Are We Really Calling It ‘Damp January’?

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Since 2006, Dry January (or the more cumbersome “Drynuary”) has gained a cultural foothold. There are certainly criticisms, but the normalization of taking a break from drinking — whether during Dry January, Dry July, or Sober October — has helped many people reassess their relationship with alcohol. This is fueled by the increased prevalence of nonalcoholic cocktail options at bars, and nonalcoholic bars and stores themselves.

Dry January is just an idea, and no one gets in trouble for drinking before January 31. So of course plenty of people have bent the “rules,” whether by taking a night off to celebrate a birthday, or only drinking on Saturdays, or making some change that feels like a significant departure from the participant’s regular drinking habits. The point is not the rigidity, but the insight that ideally comes from the experience. But of course, we love taking a casual thing and making it Official, and now the idea of having a dry-ish but not completely sober January is getting its own name. And it’s the worst.

Damp January. The phrase was around last year, but this fall my inbox has been flooded news of Damp January from PR reps of zero-proof aperitifs, low-ABV drink brands, apps that promise to help you reduce your alcohol intake, and research firms with breathless reporting on the drinking habits of Gen Z.

Some claim the phrase is taking off on TikTok, and that more than a mere month, this is now a whole “damp lifestyle.” A press release from Cañelo Drinks explains, “A ‘damp lifestyle’ is essentially living in moderation when it comes to your alcohol intake … It offers you the option to enjoy both non-alcoholic drinks as well as alcoholic drinks, at your choice — which is a key word when it comes to leading a damp lifestyle.”

Many people might read that and say “okay, so… drinking?” And, again, enjoying alcohol in moderation when you want to seems to be common enough that it shouldn’t need a new name or an official month. But if the idea of participating in a socially sanctioned activity inspires some people to cut back or rethink their drinking, good for them. There’s no harm in the practice.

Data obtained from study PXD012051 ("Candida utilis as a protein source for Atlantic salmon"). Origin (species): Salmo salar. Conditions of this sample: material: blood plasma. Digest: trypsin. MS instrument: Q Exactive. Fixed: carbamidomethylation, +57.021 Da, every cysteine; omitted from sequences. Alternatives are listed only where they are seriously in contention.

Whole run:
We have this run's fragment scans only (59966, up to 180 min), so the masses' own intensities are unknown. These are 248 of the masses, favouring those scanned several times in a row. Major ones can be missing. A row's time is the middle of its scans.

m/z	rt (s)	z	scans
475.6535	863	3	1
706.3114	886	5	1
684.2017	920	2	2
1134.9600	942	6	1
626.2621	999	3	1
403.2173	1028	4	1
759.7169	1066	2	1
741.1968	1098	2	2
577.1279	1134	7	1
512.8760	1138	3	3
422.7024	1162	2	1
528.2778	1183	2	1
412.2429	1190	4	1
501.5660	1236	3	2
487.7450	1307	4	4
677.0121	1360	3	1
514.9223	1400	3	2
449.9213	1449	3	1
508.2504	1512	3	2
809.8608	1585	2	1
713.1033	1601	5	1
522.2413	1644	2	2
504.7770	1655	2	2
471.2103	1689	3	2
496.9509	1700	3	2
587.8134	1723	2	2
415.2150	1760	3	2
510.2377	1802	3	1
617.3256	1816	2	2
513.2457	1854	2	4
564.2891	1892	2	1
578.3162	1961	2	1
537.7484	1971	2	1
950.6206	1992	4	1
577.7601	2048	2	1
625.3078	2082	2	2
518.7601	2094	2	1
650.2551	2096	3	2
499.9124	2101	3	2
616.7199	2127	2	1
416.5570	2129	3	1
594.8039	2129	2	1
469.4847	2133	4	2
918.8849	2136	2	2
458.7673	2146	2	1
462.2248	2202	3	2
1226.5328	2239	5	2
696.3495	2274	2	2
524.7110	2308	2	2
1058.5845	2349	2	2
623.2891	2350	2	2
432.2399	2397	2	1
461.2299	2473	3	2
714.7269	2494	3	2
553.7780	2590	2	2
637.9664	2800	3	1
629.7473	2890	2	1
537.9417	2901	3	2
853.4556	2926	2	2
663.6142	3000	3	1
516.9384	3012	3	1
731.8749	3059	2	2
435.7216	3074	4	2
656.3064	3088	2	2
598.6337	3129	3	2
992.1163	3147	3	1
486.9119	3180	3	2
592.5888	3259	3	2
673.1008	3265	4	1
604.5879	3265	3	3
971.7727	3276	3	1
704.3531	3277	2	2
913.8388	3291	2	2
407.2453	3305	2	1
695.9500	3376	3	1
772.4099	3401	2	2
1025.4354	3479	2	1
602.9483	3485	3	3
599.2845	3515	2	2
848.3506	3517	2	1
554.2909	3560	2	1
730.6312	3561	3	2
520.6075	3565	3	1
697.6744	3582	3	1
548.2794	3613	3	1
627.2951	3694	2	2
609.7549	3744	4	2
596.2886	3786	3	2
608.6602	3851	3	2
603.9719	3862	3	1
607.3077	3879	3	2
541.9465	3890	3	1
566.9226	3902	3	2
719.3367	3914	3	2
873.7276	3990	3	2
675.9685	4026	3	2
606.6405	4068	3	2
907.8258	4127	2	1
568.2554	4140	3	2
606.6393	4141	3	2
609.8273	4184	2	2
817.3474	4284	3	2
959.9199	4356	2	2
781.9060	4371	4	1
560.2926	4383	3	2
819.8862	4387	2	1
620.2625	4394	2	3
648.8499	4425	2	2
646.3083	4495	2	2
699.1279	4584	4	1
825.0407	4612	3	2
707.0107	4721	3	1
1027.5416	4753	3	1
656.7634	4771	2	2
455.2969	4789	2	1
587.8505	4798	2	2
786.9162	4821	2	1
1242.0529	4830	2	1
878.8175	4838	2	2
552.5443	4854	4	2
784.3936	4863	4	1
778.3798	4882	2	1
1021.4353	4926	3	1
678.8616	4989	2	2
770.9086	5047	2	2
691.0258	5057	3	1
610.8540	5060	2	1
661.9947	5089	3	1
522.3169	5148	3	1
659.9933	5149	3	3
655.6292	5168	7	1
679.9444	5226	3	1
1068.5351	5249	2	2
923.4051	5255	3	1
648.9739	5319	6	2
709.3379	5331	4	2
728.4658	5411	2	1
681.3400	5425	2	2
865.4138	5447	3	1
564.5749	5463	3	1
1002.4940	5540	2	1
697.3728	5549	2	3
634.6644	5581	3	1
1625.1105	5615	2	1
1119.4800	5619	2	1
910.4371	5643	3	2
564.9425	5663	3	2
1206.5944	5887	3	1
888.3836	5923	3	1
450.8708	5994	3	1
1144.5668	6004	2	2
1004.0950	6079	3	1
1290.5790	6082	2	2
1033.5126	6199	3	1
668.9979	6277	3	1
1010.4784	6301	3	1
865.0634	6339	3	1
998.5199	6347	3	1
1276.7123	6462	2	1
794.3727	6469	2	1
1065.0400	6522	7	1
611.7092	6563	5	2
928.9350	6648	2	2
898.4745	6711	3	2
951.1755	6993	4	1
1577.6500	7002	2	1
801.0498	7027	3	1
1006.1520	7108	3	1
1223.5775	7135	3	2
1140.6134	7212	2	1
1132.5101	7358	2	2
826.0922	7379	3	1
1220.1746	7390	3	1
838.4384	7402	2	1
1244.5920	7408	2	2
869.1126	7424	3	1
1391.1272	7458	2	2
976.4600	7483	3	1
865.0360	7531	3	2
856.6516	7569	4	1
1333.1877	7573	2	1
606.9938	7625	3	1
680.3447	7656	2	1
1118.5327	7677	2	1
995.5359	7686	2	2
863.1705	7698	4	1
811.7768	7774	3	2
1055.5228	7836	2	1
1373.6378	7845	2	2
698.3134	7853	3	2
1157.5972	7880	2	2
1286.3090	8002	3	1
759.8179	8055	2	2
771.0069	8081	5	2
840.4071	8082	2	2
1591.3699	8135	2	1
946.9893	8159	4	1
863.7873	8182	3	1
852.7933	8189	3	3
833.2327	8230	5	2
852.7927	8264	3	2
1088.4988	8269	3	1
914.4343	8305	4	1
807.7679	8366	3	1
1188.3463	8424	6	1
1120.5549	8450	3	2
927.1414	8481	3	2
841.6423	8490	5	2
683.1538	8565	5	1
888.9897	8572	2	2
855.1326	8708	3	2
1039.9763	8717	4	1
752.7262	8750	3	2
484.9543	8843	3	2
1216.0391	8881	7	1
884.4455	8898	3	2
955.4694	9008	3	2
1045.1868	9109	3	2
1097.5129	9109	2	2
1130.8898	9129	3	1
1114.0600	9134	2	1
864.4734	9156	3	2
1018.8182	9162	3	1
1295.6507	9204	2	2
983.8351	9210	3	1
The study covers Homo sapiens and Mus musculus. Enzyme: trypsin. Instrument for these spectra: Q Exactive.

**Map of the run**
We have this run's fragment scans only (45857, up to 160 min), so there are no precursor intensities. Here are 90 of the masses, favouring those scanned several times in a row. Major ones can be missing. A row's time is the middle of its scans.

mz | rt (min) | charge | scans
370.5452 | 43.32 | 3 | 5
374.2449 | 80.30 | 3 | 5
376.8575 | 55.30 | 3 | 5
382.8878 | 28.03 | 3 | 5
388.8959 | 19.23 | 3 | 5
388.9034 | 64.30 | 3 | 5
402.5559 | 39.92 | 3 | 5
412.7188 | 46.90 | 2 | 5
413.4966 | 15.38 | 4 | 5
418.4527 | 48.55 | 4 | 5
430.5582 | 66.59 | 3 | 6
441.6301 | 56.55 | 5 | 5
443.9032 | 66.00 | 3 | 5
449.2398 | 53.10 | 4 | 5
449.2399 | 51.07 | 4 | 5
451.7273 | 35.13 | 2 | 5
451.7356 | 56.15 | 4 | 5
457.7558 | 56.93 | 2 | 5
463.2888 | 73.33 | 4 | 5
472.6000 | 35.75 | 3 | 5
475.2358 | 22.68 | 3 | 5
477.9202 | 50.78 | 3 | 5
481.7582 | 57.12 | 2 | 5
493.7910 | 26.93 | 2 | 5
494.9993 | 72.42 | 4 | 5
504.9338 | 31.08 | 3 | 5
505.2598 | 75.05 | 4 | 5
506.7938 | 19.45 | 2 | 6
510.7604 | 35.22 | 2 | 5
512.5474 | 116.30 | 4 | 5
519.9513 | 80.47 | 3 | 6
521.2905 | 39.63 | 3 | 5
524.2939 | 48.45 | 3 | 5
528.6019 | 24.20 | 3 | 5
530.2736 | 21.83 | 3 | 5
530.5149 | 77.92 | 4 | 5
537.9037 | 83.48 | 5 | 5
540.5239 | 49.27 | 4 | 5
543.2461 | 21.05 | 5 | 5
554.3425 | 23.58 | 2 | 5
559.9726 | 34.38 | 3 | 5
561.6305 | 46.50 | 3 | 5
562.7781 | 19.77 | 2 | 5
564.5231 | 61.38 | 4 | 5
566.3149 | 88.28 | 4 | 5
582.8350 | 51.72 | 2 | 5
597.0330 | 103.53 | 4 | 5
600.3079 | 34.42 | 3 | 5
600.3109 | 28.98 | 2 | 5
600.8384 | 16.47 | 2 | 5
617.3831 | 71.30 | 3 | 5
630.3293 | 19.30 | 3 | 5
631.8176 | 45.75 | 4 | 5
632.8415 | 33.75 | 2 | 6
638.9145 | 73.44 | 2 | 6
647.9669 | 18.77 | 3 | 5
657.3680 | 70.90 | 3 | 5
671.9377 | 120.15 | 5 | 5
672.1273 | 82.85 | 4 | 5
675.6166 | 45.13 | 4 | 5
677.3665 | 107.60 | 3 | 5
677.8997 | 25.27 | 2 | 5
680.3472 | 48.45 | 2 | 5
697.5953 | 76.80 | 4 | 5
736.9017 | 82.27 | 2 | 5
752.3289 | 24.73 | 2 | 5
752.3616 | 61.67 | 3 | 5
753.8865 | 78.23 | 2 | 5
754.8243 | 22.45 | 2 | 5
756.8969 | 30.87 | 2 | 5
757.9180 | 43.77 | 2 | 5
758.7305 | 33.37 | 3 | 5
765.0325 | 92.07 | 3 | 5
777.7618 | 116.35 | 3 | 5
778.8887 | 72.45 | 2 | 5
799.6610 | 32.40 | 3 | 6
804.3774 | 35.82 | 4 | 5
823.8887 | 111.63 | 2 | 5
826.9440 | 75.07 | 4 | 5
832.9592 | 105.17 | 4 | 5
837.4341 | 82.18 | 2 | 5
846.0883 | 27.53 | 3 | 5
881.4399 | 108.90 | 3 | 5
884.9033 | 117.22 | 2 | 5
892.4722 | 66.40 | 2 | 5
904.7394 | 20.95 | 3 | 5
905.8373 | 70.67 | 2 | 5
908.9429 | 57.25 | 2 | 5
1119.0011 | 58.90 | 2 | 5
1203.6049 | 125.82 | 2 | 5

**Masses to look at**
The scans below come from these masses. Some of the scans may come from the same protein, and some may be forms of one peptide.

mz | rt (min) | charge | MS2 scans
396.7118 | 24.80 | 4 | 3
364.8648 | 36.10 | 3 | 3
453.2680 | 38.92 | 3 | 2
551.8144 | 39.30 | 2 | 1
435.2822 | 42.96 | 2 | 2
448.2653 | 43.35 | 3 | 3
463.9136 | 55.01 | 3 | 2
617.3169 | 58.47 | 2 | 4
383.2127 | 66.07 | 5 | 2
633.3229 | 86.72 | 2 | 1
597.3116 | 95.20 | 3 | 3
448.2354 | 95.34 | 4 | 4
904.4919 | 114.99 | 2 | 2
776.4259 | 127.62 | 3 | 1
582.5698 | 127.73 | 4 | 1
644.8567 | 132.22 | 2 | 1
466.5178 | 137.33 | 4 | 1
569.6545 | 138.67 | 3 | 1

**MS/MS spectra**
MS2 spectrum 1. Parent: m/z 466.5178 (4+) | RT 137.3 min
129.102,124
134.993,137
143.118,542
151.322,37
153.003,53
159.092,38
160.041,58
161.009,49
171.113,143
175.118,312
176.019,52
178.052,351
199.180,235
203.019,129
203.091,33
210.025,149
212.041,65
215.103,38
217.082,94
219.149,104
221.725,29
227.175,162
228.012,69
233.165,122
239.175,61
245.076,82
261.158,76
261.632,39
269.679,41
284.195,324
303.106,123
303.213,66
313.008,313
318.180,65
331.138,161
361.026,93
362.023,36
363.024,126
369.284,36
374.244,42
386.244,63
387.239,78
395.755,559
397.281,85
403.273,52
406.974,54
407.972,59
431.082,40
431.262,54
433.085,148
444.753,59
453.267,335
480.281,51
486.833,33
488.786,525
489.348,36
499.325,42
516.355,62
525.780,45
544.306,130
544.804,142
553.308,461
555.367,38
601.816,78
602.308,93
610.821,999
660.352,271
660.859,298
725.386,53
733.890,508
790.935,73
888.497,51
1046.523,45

But damp? The word you use to describe a towel that is four hours away from growing mold after being abandoned on the bathroom floor? The word of used bathing suits and jean hems dragged through puddles and mattresses after bladder accidents? I know complaining about “moist” became everyone’s personality in 2010, but surely there was a better word!

We may never know who was responsible for deciding that the adjective that embodies the essence of sitting in a cold room after you’ve been caught in a rainstorm was the correct choice for creating a positive association with moderate drinking. But whoever it was, they hit on something, and now brands are really trying to make damp happen.

Surely, though, there is a more appealing way to talk about the way adulthood has become conflated with alcohol consumption, and what it means to find meaningful avenues of socialization without alcohol, while also not demonizing the specific joys of a good cocktail or even getting drunk once in a while. That’s not catchy enough? Okay well, enjoy being soggy, humid, clammy, or any of the other synonyms served to me from Thesaurus.com.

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